The second case is even weirder. Earlier this year, the science journalist John Bohannon set up a diet study—an intentionally terrible piece of research. What made it so terrible? For one thing, Bohannon had only twelve subjects, broken up into three groups. For another, he had no clear question that he was testing. He altered the diets of some of his subjects, collected a bunch of data, and then mined the findings in order to get something statistically significant. And, of course, he did. Eating a chocolate bar per day contributed to faster weight loss, according to Bohannon’s meaningless data.
Bohannon published the study in an open-source journal under the name Johannes Bohannon, made up a website for a fake research institute, and wrote a press release. Journalists interviewed him about his work. Bild, a major German newspaper, ran their article as a front page story. Other publications, including Shape magazine and the Daily Express, covered it as well. Nobody caught him; Bohannon came clean about the stunt last week.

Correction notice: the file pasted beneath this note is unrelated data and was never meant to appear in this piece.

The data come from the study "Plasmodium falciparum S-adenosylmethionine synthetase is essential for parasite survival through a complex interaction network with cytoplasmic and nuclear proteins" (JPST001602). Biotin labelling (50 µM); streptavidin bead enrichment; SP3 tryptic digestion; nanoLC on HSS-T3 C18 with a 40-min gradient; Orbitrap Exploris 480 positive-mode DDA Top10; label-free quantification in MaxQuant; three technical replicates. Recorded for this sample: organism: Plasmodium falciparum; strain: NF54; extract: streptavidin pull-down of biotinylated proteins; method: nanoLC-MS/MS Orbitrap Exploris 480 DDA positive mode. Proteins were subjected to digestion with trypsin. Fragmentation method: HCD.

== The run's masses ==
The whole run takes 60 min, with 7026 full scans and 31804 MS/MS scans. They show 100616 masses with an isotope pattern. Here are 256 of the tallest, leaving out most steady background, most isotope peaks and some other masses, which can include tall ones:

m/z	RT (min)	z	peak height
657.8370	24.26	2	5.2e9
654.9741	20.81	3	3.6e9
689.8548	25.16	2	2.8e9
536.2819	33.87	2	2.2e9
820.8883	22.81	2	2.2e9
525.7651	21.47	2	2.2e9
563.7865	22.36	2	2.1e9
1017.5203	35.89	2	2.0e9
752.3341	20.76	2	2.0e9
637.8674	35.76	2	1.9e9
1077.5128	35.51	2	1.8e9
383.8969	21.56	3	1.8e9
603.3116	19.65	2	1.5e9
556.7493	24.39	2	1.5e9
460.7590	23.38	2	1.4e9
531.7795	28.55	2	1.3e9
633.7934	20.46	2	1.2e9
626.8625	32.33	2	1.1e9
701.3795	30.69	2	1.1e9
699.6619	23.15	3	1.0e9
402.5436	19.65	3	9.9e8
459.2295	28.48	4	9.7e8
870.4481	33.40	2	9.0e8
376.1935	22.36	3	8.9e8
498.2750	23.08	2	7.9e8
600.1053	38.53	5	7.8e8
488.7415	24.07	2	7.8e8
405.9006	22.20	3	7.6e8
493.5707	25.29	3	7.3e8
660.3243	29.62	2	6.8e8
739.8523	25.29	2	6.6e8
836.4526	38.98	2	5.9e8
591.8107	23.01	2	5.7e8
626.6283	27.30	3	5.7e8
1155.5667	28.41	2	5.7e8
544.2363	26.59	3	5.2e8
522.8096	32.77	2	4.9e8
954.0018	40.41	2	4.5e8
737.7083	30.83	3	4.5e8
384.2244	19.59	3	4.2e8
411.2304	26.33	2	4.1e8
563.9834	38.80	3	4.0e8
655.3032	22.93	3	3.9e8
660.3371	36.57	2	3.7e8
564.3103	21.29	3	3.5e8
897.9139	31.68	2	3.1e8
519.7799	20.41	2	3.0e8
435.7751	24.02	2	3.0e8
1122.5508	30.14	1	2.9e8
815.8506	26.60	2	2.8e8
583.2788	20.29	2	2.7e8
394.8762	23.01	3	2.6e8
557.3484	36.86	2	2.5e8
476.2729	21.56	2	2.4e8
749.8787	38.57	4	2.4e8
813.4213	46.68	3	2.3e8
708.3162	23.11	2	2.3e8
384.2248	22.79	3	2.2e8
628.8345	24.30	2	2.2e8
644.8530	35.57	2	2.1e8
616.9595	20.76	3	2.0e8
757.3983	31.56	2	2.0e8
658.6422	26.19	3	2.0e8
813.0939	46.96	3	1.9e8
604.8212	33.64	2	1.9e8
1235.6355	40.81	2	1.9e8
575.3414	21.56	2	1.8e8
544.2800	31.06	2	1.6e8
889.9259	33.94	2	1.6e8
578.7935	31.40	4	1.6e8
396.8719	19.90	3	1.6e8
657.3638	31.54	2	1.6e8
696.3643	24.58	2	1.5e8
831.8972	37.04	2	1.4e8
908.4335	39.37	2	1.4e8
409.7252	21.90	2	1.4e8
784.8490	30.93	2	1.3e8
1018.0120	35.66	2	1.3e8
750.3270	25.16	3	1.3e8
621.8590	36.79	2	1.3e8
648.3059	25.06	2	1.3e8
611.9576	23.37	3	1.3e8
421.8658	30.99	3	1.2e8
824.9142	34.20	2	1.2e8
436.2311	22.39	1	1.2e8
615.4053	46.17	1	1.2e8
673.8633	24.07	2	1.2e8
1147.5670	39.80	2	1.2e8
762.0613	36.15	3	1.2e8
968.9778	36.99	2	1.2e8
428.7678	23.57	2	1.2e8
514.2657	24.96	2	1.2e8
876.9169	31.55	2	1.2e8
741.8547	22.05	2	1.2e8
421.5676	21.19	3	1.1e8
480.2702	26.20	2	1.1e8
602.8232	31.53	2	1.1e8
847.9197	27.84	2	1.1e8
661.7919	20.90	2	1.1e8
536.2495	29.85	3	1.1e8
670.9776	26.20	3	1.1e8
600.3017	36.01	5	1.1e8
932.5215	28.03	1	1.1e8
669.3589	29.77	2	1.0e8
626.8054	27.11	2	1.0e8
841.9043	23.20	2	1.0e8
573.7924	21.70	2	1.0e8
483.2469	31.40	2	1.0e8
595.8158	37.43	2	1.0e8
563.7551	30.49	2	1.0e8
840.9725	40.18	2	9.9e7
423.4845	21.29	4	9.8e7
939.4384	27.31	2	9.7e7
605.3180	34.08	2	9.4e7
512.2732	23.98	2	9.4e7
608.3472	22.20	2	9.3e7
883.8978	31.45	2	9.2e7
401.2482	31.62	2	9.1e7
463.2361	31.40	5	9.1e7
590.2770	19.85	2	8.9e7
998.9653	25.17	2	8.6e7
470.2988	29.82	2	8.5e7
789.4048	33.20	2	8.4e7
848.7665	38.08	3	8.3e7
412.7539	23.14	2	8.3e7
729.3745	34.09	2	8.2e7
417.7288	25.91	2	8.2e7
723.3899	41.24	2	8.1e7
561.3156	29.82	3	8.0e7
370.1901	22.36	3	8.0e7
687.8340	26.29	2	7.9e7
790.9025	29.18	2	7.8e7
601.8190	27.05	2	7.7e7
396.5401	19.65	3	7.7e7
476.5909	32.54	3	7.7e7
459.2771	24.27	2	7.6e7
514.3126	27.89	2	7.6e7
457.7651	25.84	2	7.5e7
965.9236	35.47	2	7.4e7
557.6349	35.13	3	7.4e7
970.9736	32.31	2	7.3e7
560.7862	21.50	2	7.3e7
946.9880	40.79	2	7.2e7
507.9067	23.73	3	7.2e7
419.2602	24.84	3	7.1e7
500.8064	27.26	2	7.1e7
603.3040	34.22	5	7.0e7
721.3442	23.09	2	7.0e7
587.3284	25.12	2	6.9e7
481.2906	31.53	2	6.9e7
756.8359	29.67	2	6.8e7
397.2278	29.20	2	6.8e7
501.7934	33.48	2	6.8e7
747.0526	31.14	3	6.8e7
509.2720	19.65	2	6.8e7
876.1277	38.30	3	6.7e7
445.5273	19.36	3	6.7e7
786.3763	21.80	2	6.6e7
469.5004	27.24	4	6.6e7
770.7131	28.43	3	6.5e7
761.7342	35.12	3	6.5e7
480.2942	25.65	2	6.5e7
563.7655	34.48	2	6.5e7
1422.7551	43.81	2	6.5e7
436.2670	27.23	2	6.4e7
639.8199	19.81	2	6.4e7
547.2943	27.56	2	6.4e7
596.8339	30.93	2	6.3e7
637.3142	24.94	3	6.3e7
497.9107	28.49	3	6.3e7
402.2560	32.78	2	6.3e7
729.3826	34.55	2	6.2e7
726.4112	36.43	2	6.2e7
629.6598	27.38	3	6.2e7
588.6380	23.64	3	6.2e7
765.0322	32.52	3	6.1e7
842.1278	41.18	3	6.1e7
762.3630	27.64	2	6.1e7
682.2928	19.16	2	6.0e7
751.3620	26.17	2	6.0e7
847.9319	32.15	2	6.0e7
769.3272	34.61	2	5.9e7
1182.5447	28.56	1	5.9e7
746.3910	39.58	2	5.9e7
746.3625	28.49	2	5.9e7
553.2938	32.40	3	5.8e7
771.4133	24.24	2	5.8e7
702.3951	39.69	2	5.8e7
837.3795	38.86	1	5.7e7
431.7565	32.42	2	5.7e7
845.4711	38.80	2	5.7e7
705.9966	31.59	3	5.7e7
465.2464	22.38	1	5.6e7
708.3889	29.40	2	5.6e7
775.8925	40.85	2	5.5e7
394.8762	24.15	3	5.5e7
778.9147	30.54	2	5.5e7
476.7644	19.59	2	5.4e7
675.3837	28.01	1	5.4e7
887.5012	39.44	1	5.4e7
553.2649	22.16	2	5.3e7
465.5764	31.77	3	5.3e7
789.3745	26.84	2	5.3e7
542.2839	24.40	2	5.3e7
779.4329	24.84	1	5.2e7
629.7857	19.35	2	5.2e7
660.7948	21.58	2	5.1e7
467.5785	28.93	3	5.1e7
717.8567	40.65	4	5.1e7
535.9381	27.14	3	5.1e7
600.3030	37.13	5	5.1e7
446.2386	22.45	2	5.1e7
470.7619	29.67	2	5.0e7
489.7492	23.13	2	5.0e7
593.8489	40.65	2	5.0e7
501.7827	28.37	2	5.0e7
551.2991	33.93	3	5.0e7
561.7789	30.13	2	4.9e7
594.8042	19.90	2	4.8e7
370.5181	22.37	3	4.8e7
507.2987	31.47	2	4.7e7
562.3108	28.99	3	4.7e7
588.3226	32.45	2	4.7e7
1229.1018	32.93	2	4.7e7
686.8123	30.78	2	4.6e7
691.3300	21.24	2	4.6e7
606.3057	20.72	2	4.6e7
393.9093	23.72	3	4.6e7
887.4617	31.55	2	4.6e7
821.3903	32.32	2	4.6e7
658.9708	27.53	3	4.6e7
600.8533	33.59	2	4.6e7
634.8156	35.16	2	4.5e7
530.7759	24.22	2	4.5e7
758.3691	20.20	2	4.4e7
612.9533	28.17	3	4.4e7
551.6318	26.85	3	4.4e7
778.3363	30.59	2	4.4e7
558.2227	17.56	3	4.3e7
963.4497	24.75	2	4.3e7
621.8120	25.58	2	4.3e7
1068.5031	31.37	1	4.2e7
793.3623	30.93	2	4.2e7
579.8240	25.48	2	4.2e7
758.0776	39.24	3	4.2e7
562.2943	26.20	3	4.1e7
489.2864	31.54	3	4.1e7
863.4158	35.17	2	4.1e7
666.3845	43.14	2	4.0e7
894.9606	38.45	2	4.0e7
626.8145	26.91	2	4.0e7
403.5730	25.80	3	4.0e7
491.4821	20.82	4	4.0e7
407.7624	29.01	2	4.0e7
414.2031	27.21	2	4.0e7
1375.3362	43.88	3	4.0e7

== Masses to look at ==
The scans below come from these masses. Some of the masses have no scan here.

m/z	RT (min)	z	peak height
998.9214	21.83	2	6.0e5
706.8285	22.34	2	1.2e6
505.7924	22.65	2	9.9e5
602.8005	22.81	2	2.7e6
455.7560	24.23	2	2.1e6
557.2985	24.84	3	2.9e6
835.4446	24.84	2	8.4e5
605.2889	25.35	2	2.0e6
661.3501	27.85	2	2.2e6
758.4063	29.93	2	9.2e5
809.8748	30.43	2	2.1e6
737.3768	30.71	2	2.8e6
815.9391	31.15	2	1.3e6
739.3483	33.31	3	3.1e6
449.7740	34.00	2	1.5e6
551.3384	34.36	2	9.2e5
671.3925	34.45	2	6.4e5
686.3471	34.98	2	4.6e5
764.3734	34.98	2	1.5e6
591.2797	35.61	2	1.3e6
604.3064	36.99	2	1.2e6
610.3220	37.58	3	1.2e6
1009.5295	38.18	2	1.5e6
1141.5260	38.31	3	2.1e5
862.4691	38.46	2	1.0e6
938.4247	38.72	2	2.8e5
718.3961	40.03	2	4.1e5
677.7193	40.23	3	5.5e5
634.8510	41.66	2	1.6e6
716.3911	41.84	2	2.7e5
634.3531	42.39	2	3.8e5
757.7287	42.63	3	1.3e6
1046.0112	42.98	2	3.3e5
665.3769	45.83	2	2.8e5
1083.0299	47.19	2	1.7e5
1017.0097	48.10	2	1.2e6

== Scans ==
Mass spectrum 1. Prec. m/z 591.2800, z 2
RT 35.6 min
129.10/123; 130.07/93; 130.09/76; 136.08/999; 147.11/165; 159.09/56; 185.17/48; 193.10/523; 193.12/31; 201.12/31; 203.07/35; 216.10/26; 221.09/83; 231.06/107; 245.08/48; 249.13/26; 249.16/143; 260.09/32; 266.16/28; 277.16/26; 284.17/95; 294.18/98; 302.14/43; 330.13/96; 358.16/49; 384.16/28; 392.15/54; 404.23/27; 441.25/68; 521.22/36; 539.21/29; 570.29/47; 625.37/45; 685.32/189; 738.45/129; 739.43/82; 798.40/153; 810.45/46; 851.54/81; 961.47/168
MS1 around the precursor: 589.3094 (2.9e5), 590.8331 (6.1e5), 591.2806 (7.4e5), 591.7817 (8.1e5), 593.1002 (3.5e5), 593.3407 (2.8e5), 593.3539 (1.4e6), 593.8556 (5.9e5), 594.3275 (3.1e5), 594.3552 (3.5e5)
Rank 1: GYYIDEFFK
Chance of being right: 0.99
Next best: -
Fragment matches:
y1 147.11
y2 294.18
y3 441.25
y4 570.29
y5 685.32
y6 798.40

The problem of fake science getting a pass is old, and human nature is fickle, but these aren’t isolated incidents. As a New York Times op-ed noted yesterday, “cheating in scientific and academic papers is a longstanding problem, but it is hard to read recent headlines and not conclude that it has gotten worse.”
Another recent Times op-ed, written by the editors of the blog Retraction Watch, argued that pressure to publish was leading to small-but-concerning rates of faked data, much of it slipping through peer review—or else, as in Bohannon’s case, getting swallowed up by gullible media.
What’s going on? Well, human nature of course; there are cheaters in this world. But the system is designed, at least in theory, to catch them. And while there isn’t a single, soundbite answer for how to avoid these kinds of situations, it’s worth highlighting a couple more blatant issues.